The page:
This was the subject of a talk that our Chair, Huw Kyffin, gave to the Whitstable Sceptics on September 5. This is a summary of what he said:
The Human Rights Act was passed in 1998 and its intention was to bring the provisions of the European Convention on Human Rights (ECHR) into British law.
Previously British citizens could make representations to the European Court of Human Rights at Strasbourg if they felt that a ruling in a British Court contravened the Convention.
The Conventions was established in 1950 and Britain was one of the original signatories of it. The British lawyer and MP David Maxwell-Fyfe was the main progenitor of the Convention.
The convention itself was largely based on the Universal Declaration of Human Rights, agreed by the UN in 10949. It was inspired by a desire for the horrors of the Second World War never to happen again. It consists of 30 Articles. The ECHR consist of 17 Articles and several Protocols.
The signatories to the ECHR are the 47 countries that form the Council of Europe. These are all the countries of Europe except Belarus, Kosovo, Monaco and the Vatican State.
By incorporating the ECHR into British law citizens can gain redress for an infringement of their rights from British Courts without having to go to Strasbourg. It allows people to turn to UK courts and UK judges if they feel their rights are not being respected by the government.
The Act ensures that the UK Government must explain how all new laws proposed are compliant with human rights; and brings human rights into all state decisions.
Since the Act is based in the ECHR it is nothing to do with membership of the EU. If the Act was repealed British citizens would still have the right to appeal to the European Court of Human Rights because Britain is a member of the Council of Europe.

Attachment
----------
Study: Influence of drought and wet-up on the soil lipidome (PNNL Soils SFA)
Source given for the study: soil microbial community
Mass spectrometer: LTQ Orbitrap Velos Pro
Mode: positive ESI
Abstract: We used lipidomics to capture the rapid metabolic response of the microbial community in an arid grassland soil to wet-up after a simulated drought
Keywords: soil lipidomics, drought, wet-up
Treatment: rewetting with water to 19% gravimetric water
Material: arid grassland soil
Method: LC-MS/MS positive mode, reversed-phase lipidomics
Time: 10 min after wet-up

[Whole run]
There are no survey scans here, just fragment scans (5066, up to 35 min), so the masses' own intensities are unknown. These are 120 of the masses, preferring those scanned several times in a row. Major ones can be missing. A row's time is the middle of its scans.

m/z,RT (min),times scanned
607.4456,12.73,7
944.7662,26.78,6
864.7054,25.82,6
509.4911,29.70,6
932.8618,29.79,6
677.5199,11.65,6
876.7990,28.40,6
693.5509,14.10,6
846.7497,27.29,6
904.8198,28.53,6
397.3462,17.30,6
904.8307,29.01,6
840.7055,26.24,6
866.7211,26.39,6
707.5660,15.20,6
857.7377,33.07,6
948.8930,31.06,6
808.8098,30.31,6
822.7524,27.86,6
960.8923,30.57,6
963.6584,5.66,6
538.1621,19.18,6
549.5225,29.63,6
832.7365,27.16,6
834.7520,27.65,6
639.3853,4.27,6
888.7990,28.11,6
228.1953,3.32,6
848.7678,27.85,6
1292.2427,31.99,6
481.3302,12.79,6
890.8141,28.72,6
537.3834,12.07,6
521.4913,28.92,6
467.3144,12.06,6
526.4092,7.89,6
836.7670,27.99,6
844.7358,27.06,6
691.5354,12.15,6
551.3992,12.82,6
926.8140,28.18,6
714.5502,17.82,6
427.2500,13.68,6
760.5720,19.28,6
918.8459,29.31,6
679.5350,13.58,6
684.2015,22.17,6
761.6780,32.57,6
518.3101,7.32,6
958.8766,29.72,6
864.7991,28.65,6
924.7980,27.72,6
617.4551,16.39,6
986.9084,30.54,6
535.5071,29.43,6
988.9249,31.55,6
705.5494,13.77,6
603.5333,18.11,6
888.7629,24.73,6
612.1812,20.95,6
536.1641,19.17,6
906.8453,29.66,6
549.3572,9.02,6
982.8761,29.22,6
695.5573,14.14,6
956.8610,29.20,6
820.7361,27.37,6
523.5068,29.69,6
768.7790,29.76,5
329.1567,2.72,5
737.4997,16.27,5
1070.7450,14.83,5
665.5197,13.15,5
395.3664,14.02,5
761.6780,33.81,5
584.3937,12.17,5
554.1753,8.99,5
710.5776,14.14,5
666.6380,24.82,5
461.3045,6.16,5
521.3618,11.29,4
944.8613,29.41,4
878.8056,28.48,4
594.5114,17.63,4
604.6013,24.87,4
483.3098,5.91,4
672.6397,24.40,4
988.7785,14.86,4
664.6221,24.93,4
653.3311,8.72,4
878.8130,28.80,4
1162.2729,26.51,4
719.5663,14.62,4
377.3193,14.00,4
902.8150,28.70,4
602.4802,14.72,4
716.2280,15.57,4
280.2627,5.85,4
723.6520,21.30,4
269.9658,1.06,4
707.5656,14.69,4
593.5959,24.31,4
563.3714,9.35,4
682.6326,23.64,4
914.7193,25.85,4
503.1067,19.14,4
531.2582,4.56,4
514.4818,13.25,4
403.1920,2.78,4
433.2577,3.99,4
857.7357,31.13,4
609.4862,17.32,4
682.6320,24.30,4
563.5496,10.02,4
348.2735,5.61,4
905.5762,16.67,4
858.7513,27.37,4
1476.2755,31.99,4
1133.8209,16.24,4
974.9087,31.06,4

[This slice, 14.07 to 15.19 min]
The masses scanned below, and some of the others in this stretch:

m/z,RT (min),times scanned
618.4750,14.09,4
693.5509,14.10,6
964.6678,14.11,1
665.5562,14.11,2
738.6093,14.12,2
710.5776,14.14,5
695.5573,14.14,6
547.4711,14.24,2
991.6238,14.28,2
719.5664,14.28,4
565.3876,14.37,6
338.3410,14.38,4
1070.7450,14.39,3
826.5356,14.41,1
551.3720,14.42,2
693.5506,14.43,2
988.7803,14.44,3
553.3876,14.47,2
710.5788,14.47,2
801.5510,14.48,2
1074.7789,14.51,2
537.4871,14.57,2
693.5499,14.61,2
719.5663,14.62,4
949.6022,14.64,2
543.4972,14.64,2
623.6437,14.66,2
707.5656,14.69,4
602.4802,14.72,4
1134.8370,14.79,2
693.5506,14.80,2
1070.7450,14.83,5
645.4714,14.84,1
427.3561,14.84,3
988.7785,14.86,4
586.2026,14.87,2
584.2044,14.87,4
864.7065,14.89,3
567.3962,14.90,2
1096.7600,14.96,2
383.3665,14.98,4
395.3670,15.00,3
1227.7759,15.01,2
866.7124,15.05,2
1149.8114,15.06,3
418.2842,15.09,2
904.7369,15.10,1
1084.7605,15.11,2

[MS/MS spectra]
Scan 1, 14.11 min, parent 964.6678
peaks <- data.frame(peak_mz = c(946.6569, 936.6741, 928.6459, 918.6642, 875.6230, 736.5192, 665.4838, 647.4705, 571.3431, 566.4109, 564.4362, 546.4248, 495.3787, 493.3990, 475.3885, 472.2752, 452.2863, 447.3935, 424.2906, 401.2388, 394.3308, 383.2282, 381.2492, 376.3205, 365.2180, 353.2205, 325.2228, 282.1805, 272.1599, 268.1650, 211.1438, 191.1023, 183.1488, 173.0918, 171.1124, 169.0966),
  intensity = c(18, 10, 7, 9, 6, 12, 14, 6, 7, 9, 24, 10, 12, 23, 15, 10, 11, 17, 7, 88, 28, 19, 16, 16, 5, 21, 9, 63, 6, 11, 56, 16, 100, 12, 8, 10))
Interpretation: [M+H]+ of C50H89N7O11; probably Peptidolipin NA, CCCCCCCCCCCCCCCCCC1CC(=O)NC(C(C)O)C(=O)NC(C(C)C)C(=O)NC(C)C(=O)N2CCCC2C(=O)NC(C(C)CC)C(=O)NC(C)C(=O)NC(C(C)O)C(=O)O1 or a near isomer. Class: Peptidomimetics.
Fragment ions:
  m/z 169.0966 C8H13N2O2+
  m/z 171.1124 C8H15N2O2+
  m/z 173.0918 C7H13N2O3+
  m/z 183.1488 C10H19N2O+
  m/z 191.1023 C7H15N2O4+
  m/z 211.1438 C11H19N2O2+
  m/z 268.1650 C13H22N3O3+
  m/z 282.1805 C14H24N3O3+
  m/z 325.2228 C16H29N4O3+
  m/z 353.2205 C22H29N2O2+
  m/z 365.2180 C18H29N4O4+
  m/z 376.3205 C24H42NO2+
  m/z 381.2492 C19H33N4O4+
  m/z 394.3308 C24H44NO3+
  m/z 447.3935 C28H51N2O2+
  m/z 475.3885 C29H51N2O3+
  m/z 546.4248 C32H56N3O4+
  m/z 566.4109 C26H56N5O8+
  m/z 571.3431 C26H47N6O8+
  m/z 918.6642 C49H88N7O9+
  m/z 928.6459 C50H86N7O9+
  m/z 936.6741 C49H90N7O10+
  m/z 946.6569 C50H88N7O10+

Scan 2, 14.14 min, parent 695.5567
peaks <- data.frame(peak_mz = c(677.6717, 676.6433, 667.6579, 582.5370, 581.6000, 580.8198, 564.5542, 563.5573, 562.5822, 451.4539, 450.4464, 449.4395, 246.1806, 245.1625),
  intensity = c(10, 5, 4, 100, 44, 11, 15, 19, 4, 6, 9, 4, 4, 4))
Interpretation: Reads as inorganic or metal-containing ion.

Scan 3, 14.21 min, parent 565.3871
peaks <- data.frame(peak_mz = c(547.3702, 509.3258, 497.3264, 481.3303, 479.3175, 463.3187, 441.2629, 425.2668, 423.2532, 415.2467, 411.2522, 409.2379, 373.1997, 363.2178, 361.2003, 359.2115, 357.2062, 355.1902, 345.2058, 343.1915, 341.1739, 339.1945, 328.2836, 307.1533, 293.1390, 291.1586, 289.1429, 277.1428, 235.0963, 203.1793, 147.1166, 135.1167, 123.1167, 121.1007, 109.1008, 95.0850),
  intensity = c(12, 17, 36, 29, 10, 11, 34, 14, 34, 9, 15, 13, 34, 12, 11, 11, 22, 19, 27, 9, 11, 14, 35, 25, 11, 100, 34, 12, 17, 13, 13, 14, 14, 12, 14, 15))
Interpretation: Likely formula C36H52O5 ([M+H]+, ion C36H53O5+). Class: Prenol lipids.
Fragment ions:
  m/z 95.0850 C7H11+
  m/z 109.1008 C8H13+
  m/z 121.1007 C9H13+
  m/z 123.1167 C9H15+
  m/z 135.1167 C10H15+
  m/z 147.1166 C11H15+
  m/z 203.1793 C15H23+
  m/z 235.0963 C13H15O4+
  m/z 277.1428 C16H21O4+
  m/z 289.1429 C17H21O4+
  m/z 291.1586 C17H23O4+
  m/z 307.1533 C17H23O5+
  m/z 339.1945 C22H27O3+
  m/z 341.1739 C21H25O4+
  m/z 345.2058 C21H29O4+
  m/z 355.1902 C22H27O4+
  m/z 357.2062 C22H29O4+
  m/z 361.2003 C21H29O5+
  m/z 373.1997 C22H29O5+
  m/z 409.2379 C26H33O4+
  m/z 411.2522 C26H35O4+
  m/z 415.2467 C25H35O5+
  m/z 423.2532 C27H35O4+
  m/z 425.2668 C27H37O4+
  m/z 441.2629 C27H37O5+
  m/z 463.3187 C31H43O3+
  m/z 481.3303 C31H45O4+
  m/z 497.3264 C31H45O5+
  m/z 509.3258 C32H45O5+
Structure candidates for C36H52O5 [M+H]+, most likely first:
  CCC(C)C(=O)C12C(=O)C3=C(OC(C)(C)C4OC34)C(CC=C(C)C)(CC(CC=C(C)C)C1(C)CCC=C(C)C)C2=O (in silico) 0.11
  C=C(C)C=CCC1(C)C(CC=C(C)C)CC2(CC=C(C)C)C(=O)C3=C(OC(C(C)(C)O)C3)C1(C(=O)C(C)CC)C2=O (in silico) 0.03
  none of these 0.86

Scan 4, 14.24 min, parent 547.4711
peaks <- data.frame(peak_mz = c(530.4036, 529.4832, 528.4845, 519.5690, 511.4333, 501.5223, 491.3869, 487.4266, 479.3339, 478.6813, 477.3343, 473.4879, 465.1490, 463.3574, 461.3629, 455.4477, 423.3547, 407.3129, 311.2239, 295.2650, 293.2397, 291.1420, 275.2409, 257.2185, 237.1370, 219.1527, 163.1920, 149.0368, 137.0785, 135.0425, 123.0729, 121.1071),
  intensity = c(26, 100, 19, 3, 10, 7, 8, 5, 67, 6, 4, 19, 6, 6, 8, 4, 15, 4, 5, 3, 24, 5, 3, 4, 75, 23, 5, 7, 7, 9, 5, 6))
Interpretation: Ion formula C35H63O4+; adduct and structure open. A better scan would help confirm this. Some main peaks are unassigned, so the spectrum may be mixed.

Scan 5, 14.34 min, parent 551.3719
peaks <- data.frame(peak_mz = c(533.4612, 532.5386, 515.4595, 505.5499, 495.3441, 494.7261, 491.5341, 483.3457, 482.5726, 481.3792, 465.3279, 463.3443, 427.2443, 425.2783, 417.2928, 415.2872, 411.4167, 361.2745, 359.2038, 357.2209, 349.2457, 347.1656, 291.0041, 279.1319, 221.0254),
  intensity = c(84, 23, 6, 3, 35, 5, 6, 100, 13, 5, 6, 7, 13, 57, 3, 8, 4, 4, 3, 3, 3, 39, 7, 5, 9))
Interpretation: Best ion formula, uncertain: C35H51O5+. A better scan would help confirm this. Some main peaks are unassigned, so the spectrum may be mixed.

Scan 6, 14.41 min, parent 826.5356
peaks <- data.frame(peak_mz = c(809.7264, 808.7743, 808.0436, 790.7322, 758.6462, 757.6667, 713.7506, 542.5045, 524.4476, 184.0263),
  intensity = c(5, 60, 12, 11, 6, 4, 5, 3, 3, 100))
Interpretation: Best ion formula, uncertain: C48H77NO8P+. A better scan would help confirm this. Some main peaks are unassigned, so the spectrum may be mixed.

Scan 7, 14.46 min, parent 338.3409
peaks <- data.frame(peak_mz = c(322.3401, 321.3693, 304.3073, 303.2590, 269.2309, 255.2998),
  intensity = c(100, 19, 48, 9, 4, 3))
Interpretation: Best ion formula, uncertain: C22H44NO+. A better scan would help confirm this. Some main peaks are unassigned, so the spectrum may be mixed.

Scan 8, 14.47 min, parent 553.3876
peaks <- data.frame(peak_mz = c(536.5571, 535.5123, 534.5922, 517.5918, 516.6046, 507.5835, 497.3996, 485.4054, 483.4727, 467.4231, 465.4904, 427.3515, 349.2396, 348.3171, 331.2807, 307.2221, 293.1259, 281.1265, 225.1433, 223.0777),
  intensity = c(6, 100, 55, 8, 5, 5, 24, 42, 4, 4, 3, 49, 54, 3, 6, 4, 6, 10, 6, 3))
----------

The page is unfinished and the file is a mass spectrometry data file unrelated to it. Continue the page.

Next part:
Why then did the Tories announce in their manifesto for the 2015 election that they would “scrap” the Human Rights Act?
One explanation may be that they were embarrassed by two high profile cases:
- The Abu Qatada case
- The right of prisoners to vote case.
In both cases the Government did not like what the European Court of Human Rights decided, so they proposed to scrap the HRA.
Why hasn’t it already been scrapped then?
Since the Act was passed legislation in the UK has had to take into account the HRA – including the Good Friday agreement that ended the conflict in NI. Simply scrapping the Act would therefore undermine various laws that have come into force since it was enacted.
There is a significant minority within the Tory party who have been consistently opposed to scrapping the Act, including Dominic Grieve the former Attorney General.
Has the HRA done any good?
Yes –there are many individual cases such as enabling an elderly couple to continue to live together when one of them has needed to live in a care home
Some have had a high profile in the media:
Deep Cut. This was a training camp for army recruits and several died in mysterious circumstances. The initial inquest recorded a verdict of suicide. The parents of one victim used the Human Rights Act to get a second inquest and this established an important precedent, that inquest are allowed to provide a “narrative” verdict. In this case that the suicide occurred because the army neglected its duty of care for the individual soldier.
Hillsborough. The initial inquest on the Hillsborough disaster gave a verdict of accidental death, and the coroner refused to consider any evidence relating to events that happened after the time the last person died. Using the Human Rights Act the campaigners for Hillsborough eventually got a second inquest which resulted in a verdict of unlawful killing, which is now leading to prosecutions of key personnel.
Following the talk there was a lively discussion about the Act and Human Rights in general. The group felt much better informed about the Act than they had before the meeting, and were pleased that it countered the distortions that often appear in Press when the Act is in the news.